Genetic Analysis of Blood Pressure in 8 Mouse Intercross Populations
The genetic basis of hypertension is well established, yet very few genes that cause common forms of hypertension are known. Quantitative trait locus (QTL) analyses in rodent models can guide the search for human hypertension genes, but the excellent genetic resources for mice have been underused in this regard. To address this issue, we surveyed blood pressure variation in mice from 37 inbred strains and generated 2577 mice in 8 intercross populations to perform QTL analyses of blood pressure. We identified 14 blood pressure QTL in these populations, including ≥7 regions of the mouse genome not linked previously to blood pressure. Many QTL were detected in multiple crosses, either within our study or in studies published previously, which facilitates the use of bioinformatics methods to narrow the QTL and focus the search for candidate genes. The regions of the human genome that correspond to all but 1 of the 14 blood pressure QTL in mice are linked to blood pressure in humans, suggesting that these regions contain causal genes with a conserved role in blood pressure control. These results greatly expand our knowledge of the genomic regions underlying blood pressure regulation in mice and support future studies to identify the causal genes within these QTL intervals.
Blood pressure is a highly heritable phenotype affected by multiple genes and environmental factors. The genetic basis of hypertension has been investigated extensively in humans through genome-wide and candidate-gene association studies, as well as genome-wide linkage analyses. Despite the substantial effort made to identify genes underlying polygenic hypertension (see Cowley1 for review), few causal genes have been identified to date.
One alternative approach to studying the genetic basis of hypertension in humans is to identify genes affecting blood pressure in model organisms, mainly rodents, and then test those genes for a role in human blood pressure control. A common strategy for identifying genomic regions linked to a phenotype in rodent models is quantitative trait locus (QTL) analysis, and rodent blood pressure QTL often correspond with regions of the human genome containing genes affecting blood pressure.2,3⇓ This finding suggests that the same genes may be linked to blood pressure control in humans and rodents. In fact, parallel studies in humans and rats successfully identified the genes encoding adducin4 and 11β-hydroxylase5 as important in blood pressure control. Recently, Chang et al6 combined human linkage analysis with published mouse linkage and haplotype analysis7 to identify 9 candidate genes on human chromosome (Chr) 1q that they tested for association with blood pressure in humans; 2 of the 3 genes significantly associated with blood pressure are within the mouse haplotype region. These findings support the approach of using animal models to identify genes affecting blood pressure and then translating the findings to humans through association studies.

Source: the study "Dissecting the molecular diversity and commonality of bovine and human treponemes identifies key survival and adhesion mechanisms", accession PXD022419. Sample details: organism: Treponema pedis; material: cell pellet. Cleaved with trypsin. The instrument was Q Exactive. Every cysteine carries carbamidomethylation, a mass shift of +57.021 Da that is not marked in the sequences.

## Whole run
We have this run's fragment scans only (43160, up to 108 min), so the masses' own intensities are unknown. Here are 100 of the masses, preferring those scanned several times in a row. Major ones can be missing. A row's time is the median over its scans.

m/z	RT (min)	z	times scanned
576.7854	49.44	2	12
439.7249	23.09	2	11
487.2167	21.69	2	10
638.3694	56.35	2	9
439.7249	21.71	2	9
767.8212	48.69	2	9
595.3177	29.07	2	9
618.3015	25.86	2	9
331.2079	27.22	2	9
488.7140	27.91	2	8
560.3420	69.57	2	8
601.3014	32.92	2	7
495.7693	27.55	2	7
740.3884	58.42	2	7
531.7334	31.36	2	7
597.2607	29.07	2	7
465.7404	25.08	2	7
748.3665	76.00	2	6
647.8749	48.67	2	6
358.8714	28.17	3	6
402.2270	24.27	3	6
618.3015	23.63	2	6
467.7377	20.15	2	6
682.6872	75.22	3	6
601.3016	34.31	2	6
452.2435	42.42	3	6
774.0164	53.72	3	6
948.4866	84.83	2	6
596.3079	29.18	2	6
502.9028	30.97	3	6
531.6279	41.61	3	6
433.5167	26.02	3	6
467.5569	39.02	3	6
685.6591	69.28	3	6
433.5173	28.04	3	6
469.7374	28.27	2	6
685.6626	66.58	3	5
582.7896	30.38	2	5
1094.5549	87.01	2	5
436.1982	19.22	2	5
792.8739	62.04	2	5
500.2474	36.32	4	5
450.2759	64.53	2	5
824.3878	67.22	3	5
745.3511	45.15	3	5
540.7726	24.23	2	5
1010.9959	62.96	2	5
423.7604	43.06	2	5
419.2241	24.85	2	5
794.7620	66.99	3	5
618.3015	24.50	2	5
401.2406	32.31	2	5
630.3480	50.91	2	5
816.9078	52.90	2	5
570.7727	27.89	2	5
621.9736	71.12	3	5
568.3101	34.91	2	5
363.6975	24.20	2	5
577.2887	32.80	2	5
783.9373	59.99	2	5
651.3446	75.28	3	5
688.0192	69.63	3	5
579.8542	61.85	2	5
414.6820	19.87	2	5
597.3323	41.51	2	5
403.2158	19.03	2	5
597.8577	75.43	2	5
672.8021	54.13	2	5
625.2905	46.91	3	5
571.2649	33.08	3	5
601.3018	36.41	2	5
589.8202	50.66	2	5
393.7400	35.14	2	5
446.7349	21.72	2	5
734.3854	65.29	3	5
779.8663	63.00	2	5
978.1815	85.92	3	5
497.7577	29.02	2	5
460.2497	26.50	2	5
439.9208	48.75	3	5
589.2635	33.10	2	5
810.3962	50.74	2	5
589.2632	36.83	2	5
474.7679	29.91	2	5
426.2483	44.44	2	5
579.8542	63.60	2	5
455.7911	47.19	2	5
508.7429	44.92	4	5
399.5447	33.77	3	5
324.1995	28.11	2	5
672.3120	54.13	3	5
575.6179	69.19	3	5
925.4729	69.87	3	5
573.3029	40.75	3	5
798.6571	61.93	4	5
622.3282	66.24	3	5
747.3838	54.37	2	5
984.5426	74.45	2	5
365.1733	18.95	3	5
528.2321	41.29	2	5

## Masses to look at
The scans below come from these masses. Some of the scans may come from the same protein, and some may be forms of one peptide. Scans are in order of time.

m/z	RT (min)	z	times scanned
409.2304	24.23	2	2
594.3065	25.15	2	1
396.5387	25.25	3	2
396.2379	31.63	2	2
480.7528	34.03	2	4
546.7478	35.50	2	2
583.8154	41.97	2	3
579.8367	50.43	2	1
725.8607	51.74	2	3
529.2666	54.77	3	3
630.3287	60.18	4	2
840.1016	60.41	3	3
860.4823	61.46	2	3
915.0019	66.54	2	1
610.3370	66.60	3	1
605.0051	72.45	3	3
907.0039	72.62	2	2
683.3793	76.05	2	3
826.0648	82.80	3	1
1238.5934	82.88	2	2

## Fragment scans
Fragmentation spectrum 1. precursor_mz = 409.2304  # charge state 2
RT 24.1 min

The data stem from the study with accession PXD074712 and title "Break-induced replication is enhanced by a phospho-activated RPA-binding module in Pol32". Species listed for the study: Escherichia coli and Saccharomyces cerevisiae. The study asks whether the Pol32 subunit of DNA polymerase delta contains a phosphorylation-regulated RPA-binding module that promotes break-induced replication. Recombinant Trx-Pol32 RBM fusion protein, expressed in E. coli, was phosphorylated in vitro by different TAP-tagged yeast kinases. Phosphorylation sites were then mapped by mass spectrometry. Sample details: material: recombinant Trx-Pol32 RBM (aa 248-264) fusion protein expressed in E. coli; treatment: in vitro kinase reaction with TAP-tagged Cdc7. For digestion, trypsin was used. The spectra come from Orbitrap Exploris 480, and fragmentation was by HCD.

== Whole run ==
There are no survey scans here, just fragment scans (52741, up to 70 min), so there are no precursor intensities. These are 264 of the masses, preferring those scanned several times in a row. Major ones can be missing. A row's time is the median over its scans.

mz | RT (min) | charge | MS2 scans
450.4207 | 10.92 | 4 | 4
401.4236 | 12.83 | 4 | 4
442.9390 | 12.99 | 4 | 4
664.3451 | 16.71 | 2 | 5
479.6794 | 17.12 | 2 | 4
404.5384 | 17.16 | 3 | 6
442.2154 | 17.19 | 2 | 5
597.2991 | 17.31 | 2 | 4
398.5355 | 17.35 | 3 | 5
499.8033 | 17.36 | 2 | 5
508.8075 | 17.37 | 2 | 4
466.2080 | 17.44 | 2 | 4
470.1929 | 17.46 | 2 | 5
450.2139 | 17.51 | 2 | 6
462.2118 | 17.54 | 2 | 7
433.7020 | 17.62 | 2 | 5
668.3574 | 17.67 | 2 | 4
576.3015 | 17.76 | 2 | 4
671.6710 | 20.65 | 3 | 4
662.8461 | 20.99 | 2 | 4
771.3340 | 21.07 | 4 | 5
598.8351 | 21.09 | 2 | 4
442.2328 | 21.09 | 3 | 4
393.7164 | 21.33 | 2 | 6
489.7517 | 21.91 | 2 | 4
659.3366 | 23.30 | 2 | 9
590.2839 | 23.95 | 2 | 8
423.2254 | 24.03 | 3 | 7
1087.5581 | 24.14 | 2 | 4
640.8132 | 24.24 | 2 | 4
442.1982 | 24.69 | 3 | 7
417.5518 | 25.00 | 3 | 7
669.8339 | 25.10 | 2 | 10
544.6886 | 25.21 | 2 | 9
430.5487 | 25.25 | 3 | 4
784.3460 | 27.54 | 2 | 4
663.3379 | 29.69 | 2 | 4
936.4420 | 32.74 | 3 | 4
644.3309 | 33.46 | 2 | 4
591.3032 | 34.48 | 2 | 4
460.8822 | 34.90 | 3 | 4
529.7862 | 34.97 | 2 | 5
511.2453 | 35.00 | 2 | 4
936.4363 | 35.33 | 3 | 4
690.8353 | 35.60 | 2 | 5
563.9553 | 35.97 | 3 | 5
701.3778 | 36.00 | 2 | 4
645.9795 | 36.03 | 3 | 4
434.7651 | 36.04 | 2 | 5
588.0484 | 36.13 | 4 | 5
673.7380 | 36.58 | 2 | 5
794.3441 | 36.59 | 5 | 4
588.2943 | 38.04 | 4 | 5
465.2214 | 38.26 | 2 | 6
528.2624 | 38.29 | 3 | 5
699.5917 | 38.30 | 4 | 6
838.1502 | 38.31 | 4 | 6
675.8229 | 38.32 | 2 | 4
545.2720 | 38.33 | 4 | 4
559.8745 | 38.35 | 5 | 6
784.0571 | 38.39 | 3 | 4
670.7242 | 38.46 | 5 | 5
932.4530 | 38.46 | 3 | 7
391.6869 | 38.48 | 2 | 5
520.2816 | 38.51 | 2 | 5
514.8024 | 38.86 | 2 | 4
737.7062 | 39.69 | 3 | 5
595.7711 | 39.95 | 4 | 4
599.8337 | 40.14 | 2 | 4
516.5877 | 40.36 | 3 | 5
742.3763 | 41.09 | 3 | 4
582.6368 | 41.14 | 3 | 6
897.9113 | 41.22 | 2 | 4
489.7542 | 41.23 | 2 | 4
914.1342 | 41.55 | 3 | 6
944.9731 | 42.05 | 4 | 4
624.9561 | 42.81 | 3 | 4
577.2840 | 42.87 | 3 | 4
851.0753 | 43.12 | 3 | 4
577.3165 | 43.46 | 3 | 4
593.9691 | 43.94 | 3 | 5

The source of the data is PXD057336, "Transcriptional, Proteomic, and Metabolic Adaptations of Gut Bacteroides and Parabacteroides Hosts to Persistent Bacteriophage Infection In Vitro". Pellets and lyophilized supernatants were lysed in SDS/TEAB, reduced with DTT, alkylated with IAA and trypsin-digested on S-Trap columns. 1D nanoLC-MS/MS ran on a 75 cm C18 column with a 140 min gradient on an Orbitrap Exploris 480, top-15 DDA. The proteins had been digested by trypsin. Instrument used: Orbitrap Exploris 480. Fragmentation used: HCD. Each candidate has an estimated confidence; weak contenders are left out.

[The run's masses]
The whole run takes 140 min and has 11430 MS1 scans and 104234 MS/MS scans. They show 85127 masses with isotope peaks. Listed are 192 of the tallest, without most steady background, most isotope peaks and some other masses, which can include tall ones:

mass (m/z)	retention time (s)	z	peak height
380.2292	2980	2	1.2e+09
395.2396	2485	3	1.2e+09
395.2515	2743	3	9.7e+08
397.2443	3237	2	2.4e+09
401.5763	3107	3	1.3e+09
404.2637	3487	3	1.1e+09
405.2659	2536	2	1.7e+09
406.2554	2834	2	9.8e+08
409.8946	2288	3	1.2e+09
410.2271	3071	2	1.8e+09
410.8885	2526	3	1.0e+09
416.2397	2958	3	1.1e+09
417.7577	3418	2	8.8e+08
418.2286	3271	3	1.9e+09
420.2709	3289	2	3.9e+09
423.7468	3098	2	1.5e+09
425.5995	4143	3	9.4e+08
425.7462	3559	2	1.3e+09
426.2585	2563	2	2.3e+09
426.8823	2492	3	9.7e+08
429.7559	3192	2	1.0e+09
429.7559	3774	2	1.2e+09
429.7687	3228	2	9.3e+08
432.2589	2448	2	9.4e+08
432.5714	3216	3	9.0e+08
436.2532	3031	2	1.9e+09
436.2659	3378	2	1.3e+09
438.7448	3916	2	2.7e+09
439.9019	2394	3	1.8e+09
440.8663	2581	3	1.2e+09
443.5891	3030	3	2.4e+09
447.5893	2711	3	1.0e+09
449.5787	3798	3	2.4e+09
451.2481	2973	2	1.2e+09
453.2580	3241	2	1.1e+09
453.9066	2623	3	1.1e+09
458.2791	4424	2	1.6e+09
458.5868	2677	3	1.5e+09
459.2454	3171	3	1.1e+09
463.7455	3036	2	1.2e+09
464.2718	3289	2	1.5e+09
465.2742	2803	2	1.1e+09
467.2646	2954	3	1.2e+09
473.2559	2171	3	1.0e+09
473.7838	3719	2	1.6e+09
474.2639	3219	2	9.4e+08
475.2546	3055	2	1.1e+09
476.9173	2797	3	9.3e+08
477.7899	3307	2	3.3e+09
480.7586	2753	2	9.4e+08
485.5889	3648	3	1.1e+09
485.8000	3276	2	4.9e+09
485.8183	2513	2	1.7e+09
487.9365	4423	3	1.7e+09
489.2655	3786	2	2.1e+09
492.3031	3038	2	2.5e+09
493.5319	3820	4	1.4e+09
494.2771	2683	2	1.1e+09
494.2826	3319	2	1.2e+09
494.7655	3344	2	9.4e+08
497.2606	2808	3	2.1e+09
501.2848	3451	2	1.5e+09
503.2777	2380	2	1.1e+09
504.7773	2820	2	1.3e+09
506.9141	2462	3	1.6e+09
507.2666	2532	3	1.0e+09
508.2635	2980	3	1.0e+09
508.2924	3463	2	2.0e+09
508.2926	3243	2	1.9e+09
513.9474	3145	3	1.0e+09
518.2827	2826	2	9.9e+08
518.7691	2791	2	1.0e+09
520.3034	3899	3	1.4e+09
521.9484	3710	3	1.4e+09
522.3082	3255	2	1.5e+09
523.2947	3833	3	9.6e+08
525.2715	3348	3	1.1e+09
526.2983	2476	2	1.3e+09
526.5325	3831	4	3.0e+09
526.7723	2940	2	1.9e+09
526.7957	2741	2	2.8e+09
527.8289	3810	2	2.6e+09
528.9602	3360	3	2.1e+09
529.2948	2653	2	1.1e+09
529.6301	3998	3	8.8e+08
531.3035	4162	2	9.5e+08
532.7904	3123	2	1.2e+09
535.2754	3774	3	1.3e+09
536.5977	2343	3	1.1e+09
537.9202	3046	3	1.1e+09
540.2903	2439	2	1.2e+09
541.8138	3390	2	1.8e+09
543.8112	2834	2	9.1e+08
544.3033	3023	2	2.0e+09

The resources available for genetic mapping in mice are exemplary, yet rats are the preferred rodent model for blood pressure QTL analysis. The rat genome database (www.rgd. mcw.edu) lists 292 blood pressure–related QTL in rats, but only 13 QTL linked to blood pressure in mice. Therefore, we performed QTL analyses of blood pressure in 8 mouse intercross populations to better understand the genetic regulation of blood pressure in mice and to facilitate comparative genomic mapping between mice and humans.
Breeding and Phenotyping Inbred Mice for the Strain Survey of Blood Pressure
Mice from 37 inbred strains were purchased from The Jackson Laboratory (Bar Harbor, ME), Clea Japan (Tokyo, Japan), or Charles River Japan (Yokohama, Japan) and bred at the Laboratory Animal Resource Center, University of Tsukuba. Tail-cuff systolic blood pressures (SBPs) were measured using a BP-98A blood pressure system (Softron; please see the online Data Supplement at http://hyper.ahajournals.org for details). All of the blood pressure measurements were taken from 10-week–old male mice in the morning, and the values from 100 successful readings (20 readings on each of 5 consecutive days) per mouse were used to calculate individual averages. Study protocols were approved by the university animal experimental committee of the University of Tsukuba.